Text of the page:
What is depression?
There are many levels to depression. It can simply be a passing mood where you feel a bit down and don't feel like being active. Or it can develop into dysthymia or a major depressive disorder.
What is dysthymia?
Dysthymia" comes from the Greek word meaning "bad state of mind". It is also called mild or neurotic or chronic depression or dysthymic disorder.
It is less severe than a major depressive disorder, but it has symptoms which can last a long time.
Those suffering from dysthymia can suffer bouts of major depression from time to time.
Symptoms of dysthymia include:
- Feeling sad or down most of the time
- No longer experiencing pleasure in things that used to bring enjoyment
- Increase or decrease in weight or appetite
- Sleeping too much or not enough
- Fatigue or energy loss
- Often feeling guilty or worthless or inadequate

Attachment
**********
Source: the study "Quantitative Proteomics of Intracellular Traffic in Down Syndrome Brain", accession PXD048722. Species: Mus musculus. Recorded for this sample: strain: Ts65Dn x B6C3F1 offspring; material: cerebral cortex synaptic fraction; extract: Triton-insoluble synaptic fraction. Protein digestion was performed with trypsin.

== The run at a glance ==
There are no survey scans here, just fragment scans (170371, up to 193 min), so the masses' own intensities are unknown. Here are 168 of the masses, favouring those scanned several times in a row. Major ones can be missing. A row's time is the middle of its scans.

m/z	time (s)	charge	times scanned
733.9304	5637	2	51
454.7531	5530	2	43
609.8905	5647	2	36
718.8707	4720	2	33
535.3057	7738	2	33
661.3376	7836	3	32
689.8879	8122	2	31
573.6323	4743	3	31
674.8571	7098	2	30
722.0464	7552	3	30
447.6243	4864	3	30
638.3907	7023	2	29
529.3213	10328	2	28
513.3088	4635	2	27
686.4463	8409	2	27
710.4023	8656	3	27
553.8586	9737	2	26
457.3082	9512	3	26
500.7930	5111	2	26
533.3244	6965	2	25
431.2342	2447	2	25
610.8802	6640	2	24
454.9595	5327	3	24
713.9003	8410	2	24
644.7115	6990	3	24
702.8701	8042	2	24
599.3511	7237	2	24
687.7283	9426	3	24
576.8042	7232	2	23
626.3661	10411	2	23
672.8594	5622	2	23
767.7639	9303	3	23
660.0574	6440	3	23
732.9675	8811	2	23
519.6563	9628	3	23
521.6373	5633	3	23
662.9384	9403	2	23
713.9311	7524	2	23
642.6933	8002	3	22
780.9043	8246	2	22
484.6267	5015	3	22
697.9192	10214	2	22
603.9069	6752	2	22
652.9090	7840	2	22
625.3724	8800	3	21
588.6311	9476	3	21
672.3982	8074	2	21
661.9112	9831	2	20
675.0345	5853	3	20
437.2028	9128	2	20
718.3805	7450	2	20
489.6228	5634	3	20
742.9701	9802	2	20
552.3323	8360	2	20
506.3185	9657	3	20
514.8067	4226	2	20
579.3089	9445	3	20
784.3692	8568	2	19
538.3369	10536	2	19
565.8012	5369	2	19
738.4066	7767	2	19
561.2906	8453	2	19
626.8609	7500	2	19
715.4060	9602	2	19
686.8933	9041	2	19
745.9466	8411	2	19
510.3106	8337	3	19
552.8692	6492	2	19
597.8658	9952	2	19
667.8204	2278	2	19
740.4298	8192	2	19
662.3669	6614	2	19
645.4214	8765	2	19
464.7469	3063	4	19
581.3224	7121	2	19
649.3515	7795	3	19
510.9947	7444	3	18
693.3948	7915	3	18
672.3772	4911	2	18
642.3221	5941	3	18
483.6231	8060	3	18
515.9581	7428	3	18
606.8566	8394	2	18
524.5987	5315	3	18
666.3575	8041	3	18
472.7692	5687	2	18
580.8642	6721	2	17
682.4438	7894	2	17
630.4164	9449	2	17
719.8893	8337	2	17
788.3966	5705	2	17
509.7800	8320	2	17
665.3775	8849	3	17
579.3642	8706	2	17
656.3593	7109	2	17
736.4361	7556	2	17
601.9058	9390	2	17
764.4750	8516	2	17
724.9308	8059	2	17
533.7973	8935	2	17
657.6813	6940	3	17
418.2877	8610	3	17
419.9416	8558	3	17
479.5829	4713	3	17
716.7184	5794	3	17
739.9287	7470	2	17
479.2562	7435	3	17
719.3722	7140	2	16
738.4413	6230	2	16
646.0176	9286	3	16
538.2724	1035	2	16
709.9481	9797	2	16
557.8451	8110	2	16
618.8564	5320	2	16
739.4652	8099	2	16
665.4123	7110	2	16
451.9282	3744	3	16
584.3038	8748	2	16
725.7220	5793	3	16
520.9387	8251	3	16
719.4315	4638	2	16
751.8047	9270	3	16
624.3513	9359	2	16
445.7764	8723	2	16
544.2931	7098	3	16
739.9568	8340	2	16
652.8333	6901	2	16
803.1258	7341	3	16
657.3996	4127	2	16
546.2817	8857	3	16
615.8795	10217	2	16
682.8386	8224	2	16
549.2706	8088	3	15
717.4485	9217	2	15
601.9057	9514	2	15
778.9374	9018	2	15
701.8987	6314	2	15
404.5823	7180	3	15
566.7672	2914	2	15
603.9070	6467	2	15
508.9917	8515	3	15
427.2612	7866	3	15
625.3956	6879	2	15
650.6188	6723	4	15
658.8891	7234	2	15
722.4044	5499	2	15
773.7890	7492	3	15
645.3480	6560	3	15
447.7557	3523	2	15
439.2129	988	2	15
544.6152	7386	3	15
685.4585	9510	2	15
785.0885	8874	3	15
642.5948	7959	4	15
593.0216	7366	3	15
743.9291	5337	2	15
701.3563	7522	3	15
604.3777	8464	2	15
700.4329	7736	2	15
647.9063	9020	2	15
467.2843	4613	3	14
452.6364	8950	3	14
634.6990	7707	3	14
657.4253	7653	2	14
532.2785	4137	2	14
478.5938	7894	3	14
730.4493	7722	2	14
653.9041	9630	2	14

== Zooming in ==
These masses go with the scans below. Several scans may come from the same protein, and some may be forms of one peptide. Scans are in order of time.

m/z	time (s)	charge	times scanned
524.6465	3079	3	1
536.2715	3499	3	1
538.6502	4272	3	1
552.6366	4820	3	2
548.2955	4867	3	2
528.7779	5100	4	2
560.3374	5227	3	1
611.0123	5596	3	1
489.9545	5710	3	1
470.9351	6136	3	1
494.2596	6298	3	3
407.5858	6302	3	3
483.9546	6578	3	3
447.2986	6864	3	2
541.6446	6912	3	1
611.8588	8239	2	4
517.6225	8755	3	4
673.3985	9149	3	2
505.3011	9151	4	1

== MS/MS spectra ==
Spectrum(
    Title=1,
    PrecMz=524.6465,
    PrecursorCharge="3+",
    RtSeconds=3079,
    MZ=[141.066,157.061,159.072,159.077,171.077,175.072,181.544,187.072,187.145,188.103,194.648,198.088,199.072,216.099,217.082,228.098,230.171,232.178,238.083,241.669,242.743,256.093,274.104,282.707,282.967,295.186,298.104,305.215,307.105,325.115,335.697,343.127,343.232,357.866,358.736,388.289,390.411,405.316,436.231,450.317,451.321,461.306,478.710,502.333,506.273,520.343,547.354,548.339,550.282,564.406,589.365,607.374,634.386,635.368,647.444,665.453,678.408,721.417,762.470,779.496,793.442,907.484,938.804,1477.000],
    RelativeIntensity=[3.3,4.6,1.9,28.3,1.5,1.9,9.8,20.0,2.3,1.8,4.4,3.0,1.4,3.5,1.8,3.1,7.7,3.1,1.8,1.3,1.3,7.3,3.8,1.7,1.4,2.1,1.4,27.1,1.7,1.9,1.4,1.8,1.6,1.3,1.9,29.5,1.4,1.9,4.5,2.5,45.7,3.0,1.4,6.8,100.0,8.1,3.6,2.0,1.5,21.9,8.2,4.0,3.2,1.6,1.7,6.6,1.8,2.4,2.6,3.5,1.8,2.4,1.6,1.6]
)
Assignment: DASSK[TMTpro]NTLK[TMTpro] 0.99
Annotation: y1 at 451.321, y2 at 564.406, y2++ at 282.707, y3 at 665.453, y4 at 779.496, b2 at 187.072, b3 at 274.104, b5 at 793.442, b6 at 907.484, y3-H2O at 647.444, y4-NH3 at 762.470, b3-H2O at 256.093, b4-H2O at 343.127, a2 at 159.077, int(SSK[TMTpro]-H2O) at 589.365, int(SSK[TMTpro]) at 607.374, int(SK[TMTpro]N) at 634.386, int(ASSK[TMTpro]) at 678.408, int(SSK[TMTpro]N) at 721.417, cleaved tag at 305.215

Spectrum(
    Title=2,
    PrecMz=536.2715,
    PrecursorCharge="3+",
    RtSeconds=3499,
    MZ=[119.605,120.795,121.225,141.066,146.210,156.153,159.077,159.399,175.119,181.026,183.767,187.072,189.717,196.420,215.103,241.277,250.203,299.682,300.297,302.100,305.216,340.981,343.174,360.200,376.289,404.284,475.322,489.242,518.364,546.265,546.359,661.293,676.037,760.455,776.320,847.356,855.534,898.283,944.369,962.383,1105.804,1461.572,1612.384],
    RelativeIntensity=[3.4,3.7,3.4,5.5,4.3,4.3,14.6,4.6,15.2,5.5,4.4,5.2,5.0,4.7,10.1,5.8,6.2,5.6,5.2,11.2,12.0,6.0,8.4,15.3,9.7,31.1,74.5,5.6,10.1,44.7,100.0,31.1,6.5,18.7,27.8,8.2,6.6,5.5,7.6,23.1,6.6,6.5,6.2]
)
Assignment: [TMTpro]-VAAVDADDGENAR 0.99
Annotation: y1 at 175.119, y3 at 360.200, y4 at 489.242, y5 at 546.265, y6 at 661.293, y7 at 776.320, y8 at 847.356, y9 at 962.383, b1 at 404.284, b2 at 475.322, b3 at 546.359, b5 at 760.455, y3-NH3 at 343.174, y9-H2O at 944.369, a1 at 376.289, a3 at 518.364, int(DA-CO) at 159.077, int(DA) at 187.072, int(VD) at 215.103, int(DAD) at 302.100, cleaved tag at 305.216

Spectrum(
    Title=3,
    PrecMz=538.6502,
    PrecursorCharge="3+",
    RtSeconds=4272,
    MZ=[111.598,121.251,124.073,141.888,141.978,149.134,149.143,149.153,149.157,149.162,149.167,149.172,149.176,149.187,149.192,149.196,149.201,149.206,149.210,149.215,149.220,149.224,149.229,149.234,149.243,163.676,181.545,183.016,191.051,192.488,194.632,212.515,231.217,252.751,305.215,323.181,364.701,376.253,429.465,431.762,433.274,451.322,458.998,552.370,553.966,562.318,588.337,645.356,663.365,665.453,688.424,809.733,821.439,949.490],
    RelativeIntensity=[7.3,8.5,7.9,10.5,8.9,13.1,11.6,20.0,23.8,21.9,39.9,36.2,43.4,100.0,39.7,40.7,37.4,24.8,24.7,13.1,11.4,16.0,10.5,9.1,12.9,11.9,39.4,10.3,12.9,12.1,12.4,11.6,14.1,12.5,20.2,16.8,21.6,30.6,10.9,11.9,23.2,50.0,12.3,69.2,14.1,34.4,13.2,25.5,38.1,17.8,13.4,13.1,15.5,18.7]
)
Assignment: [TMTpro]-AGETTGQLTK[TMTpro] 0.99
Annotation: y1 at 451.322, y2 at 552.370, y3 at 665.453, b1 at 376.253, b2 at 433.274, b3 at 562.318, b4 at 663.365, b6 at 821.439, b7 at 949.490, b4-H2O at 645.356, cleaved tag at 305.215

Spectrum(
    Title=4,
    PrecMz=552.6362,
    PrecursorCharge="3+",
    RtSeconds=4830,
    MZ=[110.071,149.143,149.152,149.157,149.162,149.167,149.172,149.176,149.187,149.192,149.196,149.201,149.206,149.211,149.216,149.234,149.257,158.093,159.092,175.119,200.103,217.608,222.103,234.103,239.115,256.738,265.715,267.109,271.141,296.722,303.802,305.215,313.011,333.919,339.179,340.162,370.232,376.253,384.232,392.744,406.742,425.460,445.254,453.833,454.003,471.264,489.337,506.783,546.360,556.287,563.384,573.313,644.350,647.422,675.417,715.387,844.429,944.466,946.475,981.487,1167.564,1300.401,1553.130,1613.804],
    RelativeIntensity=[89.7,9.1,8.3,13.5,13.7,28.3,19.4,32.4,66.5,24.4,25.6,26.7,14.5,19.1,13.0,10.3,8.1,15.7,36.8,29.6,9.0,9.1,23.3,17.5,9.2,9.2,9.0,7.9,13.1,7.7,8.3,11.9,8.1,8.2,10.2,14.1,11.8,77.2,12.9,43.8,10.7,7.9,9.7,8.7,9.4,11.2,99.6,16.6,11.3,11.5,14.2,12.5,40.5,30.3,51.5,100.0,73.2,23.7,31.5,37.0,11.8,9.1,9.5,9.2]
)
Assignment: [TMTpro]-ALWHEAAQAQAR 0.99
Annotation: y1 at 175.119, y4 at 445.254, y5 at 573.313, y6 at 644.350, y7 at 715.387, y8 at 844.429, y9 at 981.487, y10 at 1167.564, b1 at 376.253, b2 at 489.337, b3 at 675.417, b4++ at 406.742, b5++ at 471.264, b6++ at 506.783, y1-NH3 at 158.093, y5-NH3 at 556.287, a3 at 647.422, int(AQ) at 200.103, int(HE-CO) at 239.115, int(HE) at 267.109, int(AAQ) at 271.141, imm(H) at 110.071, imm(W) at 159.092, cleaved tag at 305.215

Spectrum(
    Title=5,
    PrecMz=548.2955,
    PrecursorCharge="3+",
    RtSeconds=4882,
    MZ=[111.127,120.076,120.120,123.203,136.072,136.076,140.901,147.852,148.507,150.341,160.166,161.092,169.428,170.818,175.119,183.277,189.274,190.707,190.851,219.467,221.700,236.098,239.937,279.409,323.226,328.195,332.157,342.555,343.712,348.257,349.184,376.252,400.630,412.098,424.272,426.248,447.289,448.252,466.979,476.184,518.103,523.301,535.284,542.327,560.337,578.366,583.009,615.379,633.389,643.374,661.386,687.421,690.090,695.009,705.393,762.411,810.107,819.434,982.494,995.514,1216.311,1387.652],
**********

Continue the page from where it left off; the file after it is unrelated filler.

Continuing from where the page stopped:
- Not being able to concentrate or make decisions
- Morbid or suicidal thoughts, suicide plans and/or suicide attempts.
What is a major depressive disorder?
This is also called clinical, major or unipolar depression or unipolar disorder. It can also be called recurrent depression if there are repeated episodes.
The symptoms are similar to those for dysthymia, but it is generally characterized by a greater intensity of the symptoms. A person suffering from a major depressive episode normally cannot continue to work or live a normal life.
Disclaimer: The statements made on this page have not been evaluated by the U.S. Food and Drug Administration (FDA). They are not intended to diagnose, cure or prevent any disease. If a condition persists, please contact your physician or healthcare provider. The information provided is not a substitute for a face-to-face consultation with a healthcare provider, and should not be construed as medical advice.